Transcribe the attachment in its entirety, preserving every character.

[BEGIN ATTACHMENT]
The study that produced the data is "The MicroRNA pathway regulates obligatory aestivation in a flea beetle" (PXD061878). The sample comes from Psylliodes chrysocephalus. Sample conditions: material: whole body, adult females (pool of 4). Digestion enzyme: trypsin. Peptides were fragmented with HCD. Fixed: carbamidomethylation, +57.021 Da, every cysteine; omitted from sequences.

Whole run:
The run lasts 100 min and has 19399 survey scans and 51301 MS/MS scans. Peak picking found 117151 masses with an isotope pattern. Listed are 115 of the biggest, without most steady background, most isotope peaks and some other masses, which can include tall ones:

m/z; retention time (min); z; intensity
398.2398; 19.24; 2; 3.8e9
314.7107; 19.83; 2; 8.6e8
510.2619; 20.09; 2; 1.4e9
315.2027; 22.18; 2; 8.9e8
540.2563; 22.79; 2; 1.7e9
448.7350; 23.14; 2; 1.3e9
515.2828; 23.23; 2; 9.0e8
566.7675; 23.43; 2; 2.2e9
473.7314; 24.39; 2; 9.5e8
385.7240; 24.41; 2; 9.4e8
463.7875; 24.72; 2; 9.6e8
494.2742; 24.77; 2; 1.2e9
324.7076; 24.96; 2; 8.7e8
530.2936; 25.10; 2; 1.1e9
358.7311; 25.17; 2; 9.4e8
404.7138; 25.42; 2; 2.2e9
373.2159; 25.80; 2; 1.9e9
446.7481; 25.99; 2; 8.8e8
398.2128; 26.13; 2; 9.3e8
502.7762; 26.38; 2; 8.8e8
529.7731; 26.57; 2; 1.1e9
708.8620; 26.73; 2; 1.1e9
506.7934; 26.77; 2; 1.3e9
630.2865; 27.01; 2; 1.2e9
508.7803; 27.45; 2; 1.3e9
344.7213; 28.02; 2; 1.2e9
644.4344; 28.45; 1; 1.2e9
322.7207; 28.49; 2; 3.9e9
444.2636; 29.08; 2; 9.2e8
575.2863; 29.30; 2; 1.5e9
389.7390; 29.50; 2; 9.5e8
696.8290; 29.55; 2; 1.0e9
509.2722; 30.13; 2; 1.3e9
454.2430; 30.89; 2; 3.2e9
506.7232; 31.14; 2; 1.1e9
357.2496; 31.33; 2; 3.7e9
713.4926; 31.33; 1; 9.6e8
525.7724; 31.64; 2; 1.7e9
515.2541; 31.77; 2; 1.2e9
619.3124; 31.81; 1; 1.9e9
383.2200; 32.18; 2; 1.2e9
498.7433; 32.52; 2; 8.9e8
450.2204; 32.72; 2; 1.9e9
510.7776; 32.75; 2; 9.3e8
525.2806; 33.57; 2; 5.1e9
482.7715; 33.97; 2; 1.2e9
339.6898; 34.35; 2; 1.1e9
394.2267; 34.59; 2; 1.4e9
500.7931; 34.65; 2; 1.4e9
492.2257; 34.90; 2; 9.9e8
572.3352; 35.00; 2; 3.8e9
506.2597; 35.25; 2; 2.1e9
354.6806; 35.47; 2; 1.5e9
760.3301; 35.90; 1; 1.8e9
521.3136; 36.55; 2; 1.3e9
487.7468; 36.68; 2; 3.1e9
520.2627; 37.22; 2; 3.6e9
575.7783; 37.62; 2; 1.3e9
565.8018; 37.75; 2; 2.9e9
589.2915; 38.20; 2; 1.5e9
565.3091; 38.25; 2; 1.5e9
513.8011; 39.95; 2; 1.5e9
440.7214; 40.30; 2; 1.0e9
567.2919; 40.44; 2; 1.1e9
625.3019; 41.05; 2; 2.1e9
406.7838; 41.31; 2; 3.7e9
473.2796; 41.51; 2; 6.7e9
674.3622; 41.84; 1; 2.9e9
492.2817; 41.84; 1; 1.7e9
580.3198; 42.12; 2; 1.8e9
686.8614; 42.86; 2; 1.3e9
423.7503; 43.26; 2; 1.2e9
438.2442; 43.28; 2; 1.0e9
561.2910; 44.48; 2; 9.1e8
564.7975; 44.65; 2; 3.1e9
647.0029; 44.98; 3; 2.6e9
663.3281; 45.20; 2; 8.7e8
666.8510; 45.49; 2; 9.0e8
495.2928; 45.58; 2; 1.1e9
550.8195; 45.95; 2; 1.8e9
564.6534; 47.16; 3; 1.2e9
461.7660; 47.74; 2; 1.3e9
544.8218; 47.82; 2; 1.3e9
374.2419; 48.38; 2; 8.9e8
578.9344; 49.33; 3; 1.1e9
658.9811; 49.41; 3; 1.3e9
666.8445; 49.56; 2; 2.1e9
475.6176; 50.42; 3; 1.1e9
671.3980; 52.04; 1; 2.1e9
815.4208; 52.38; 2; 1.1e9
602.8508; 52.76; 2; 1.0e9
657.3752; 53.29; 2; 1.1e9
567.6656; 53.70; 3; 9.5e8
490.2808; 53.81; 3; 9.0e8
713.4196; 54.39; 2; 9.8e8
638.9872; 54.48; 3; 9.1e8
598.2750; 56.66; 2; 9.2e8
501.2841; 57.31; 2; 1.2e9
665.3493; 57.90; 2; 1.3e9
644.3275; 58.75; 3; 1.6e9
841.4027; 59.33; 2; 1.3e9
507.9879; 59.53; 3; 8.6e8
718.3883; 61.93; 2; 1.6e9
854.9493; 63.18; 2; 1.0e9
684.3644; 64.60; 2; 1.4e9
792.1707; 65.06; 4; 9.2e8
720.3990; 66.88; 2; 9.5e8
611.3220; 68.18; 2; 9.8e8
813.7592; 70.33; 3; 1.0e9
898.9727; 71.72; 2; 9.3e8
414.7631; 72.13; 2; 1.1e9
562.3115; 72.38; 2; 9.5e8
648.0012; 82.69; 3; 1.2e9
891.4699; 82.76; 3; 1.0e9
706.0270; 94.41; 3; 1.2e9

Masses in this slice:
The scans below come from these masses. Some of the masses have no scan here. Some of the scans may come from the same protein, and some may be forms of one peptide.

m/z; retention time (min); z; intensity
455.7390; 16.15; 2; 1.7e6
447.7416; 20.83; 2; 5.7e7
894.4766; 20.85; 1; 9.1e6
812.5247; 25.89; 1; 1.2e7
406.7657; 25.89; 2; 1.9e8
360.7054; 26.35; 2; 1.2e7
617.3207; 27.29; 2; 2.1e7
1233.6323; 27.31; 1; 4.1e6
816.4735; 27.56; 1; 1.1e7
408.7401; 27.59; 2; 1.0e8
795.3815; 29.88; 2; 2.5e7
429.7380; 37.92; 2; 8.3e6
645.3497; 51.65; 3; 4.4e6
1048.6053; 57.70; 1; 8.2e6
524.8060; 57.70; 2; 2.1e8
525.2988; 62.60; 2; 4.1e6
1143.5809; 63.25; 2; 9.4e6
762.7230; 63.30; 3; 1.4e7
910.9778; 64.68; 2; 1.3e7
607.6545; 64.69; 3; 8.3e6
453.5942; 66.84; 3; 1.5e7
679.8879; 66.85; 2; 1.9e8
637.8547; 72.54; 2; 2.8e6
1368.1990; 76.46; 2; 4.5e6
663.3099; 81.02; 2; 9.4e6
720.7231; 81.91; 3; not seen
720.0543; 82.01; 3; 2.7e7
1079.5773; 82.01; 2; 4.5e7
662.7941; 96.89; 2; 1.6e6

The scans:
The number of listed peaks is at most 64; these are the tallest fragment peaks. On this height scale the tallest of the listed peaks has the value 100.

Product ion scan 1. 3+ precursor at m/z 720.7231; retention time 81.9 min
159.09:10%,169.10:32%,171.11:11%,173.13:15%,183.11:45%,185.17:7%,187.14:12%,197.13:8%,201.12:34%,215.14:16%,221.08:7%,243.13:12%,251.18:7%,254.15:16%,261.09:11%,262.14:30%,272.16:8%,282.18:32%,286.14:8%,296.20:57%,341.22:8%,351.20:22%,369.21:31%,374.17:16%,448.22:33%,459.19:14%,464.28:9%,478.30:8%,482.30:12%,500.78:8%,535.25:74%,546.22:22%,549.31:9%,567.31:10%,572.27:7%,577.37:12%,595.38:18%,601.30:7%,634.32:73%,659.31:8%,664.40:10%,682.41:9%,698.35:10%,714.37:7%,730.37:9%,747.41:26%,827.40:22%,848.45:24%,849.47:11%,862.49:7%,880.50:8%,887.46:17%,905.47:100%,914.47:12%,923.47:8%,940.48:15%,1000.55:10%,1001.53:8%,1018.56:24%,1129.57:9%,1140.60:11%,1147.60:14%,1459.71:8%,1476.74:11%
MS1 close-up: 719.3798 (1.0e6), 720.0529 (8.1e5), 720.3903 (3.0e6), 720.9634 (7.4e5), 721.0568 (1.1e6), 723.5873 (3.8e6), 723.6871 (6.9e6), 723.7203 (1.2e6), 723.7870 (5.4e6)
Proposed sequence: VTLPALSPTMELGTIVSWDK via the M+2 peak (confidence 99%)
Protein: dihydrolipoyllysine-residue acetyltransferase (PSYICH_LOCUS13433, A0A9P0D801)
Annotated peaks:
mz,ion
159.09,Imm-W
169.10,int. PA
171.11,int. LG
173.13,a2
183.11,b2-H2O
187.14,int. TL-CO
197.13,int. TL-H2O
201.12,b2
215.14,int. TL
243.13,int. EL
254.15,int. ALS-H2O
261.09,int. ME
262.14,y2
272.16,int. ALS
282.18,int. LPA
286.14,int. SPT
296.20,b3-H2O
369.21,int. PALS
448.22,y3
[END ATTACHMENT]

The study that produced the data is "The MicroRNA pathway regulates obligatory aestivation in a flea beetle" (PXD061878). The sample comes from Psylliodes chrysocephalus. Sample conditions: material: whole body, adult females (pool of 4). Digestion enzyme: trypsin. Peptides were fragmented with HCD. Fixed: carbamidomethylation, +57.021 Da, every cysteine; omitted from sequences.

Whole run:
The run lasts 100 min and has 19399 survey scans and 51301 MS/MS scans. Peak picking found 117151 masses with an isotope pattern. Listed are 115 of the biggest, without most steady background, most isotope peaks and some other masses, which can include tall ones:

m/z; retention time (min); z; intensity
398.2398; 19.24; 2; 3.8e9
314.7107; 19.83; 2; 8.6e8
510.2619; 20.09; 2; 1.4e9
315.2027; 22.18; 2; 8.9e8
540.2563; 22.79; 2; 1.7e9
448.7350; 23.14; 2; 1.3e9
515.2828; 23.23; 2; 9.0e8
566.7675; 23.43; 2; 2.2e9
473.7314; 24.39; 2; 9.5e8
385.7240; 24.41; 2; 9.4e8
463.7875; 24.72; 2; 9.6e8
494.2742; 24.77; 2; 1.2e9
324.7076; 24.96; 2; 8.7e8
530.2936; 25.10; 2; 1.1e9
358.7311; 25.17; 2; 9.4e8
404.7138; 25.42; 2; 2.2e9
373.2159; 25.80; 2; 1.9e9
446.7481; 25.99; 2; 8.8e8
398.2128; 26.13; 2; 9.3e8
502.7762; 26.38; 2; 8.8e8
529.7731; 26.57; 2; 1.1e9
708.8620; 26.73; 2; 1.1e9
506.7934; 26.77; 2; 1.3e9
630.2865; 27.01; 2; 1.2e9
508.7803; 27.45; 2; 1.3e9
344.7213; 28.02; 2; 1.2e9
644.4344; 28.45; 1; 1.2e9
322.7207; 28.49; 2; 3.9e9
444.2636; 29.08; 2; 9.2e8
575.2863; 29.30; 2; 1.5e9
389.7390; 29.50; 2; 9.5e8
696.8290; 29.55; 2; 1.0e9
509.2722; 30.13; 2; 1.3e9
454.2430; 30.89; 2; 3.2e9
506.7232; 31.14; 2; 1.1e9
357.2496; 31.33; 2; 3.7e9
713.4926; 31.33; 1; 9.6e8
525.7724; 31.64; 2; 1.7e9
515.2541; 31.77; 2; 1.2e9
619.3124; 31.81; 1; 1.9e9
383.2200; 32.18; 2; 1.2e9
498.7433; 32.52; 2; 8.9e8
450.2204; 32.72; 2; 1.9e9
510.7776; 32.75; 2; 9.3e8
525.2806; 33.57; 2; 5.1e9
482.7715; 33.97; 2; 1.2e9
339.6898; 34.35; 2; 1.1e9
394.2267; 34.59; 2; 1.4e9
500.7931; 34.65; 2; 1.4e9
492.2257; 34.90; 2; 9.9e8
572.3352; 35.00; 2; 3.8e9
506.2597; 35.25; 2; 2.1e9
354.6806; 35.47; 2; 1.5e9
760.3301; 35.90; 1; 1.8e9
521.3136; 36.55; 2; 1.3e9
487.7468; 36.68; 2; 3.1e9
520.2627; 37.22; 2; 3.6e9
575.7783; 37.62; 2; 1.3e9
565.8018; 37.75; 2; 2.9e9
589.2915; 38.20; 2; 1.5e9
565.3091; 38.25; 2; 1.5e9
513.8011; 39.95; 2; 1.5e9
440.7214; 40.30; 2; 1.0e9
567.2919; 40.44; 2; 1.1e9
625.3019; 41.05; 2; 2.1e9
406.7838; 41.31; 2; 3.7e9
473.2796; 41.51; 2; 6.7e9
674.3622; 41.84; 1; 2.9e9
492.2817; 41.84; 1; 1.7e9
580.3198; 42.12; 2; 1.8e9
686.8614; 42.86; 2; 1.3e9
423.7503; 43.26; 2; 1.2e9
438.2442; 43.28; 2; 1.0e9
561.2910; 44.48; 2; 9.1e8
564.7975; 44.65; 2; 3.1e9
647.0029; 44.98; 3; 2.6e9
663.3281; 45.20; 2; 8.7e8
666.8510; 45.49; 2; 9.0e8
495.2928; 45.58; 2; 1.1e9
550.8195; 45.95; 2; 1.8e9
564.6534; 47.16; 3; 1.2e9
461.7660; 47.74; 2; 1.3e9
544.8218; 47.82; 2; 1.3e9
374.2419; 48.38; 2; 8.9e8
578.9344; 49.33; 3; 1.1e9
658.9811; 49.41; 3; 1.3e9
666.8445; 49.56; 2; 2.1e9
475.6176; 50.42; 3; 1.1e9
671.3980; 52.04; 1; 2.1e9
815.4208; 52.38; 2; 1.1e9
602.8508; 52.76; 2; 1.0e9
657.3752; 53.29; 2; 1.1e9
567.6656; 53.70; 3; 9.5e8
490.2808; 53.81; 3; 9.0e8
713.4196; 54.39; 2; 9.8e8
638.9872; 54.48; 3; 9.1e8
598.2750; 56.66; 2; 9.2e8
501.2841; 57.31; 2; 1.2e9
665.3493; 57.90; 2; 1.3e9
644.3275; 58.75; 3; 1.6e9
841.4027; 59.33; 2; 1.3e9
507.9879; 59.53; 3; 8.6e8
718.3883; 61.93; 2; 1.6e9
854.9493; 63.18; 2; 1.0e9
684.3644; 64.60; 2; 1.4e9
792.1707; 65.06; 4; 9.2e8
720.3990; 66.88; 2; 9.5e8
611.3220; 68.18; 2; 9.8e8
813.7592; 70.33; 3; 1.0e9
898.9727; 71.72; 2; 9.3e8
414.7631; 72.13; 2; 1.1e9
562.3115; 72.38; 2; 9.5e8
648.0012; 82.69; 3; 1.2e9
891.4699; 82.76; 3; 1.0e9
706.0270; 94.41; 3; 1.2e9

Masses in this slice:
The scans below come from these masses. Some of the masses have no scan here. Some of the scans may come from the same protein, and some may be forms of one peptide.

m/z; retention time (min); z; intensity
455.7390; 16.15; 2; 1.7e6
447.7416; 20.83; 2; 5.7e7
894.4766; 20.85; 1; 9.1e6
812.5247; 25.89; 1; 1.2e7
406.7657; 25.89; 2; 1.9e8
360.7054; 26.35; 2; 1.2e7
617.3207; 27.29; 2; 2.1e7
1233.6323; 27.31; 1; 4.1e6
816.4735; 27.56; 1; 1.1e7
408.7401; 27.59; 2; 1.0e8
795.3815; 29.88; 2; 2.5e7
429.7380; 37.92; 2; 8.3e6
645.3497; 51.65; 3; 4.4e6
1048.6053; 57.70; 1; 8.2e6
524.8060; 57.70; 2; 2.1e8
525.2988; 62.60; 2; 4.1e6
1143.5809; 63.25; 2; 9.4e6
762.7230; 63.30; 3; 1.4e7
910.9778; 64.68; 2; 1.3e7
607.6545; 64.69; 3; 8.3e6
453.5942; 66.84; 3; 1.5e7
679.8879; 66.85; 2; 1.9e8
637.8547; 72.54; 2; 2.8e6
1368.1990; 76.46; 2; 4.5e6
663.3099; 81.02; 2; 9.4e6
720.7231; 81.91; 3; not seen
720.0543; 82.01; 3; 2.7e7
1079.5773; 82.01; 2; 4.5e7
662.7941; 96.89; 2; 1.6e6

The scans:
The number of listed peaks is at most 64; these are the tallest fragment peaks. On this height scale the tallest of the listed peaks has the value 100.

Product ion scan 1. 3+ precursor at m/z 720.7231; retention time 81.9 min
159.09:10%,169.10:32%,171.11:11%,173.13:15%,183.11:45%,185.17:7%,187.14:12%,197.13:8%,201.12:34%,215.14:16%,221.08:7%,243.13:12%,251.18:7%,254.15:16%,261.09:11%,262.14:30%,272.16:8%,282.18:32%,286.14:8%,296.20:57%,341.22:8%,351.20:22%,369.21:31%,374.17:16%,448.22:33%,459.19:14%,464.28:9%,478.30:8%,482.30:12%,500.78:8%,535.25:74%,546.22:22%,549.31:9%,567.31:10%,572.27:7%,577.37:12%,595.38:18%,601.30:7%,634.32:73%,659.31:8%,664.40:10%,682.41:9%,698.35:10%,714.37:7%,730.37:9%,747.41:26%,827.40:22%,848.45:24%,849.47:11%,862.49:7%,880.50:8%,887.46:17%,905.47:100%,914.47:12%,923.47:8%,940.48:15%,1000.55:10%,1001.53:8%,1018.56:24%,1129.57:9%,1140.60:11%,1147.60:14%,1459.71:8%,1476.74:11%
MS1 close-up: 719.3798 (1.0e6), 720.0529 (8.1e5), 720.3903 (3.0e6), 720.9634 (7.4e5), 721.0568 (1.1e6), 723.5873 (3.8e6), 723.6871 (6.9e6), 723.7203 (1.2e6), 723.7870 (5.4e6)
Proposed sequence: VTLPALSPTMELGTIVSWDK via the M+2 peak (confidence 99%)
Protein: dihydrolipoyllysine-residue acetyltransferase (PSYICH_LOCUS13433, A0A9P0D801)
Annotated peaks:
mz,ion
159.09,Imm-W
169.10,int. PA
171.11,int. LG
173.13,a2
183.11,b2-H2O
187.14,int. TL-CO
197.13,int. TL-H2O
201.12,b2
215.14,int. TL
243.13,int. EL
254.15,int. ALS-H2O
261.09,int. ME
262.14,y2
272.16,int. ALS
282.18,int. LPA
286.14,int. SPT
296.20,b3-H2O
369.21,int. PALS
448.22,y3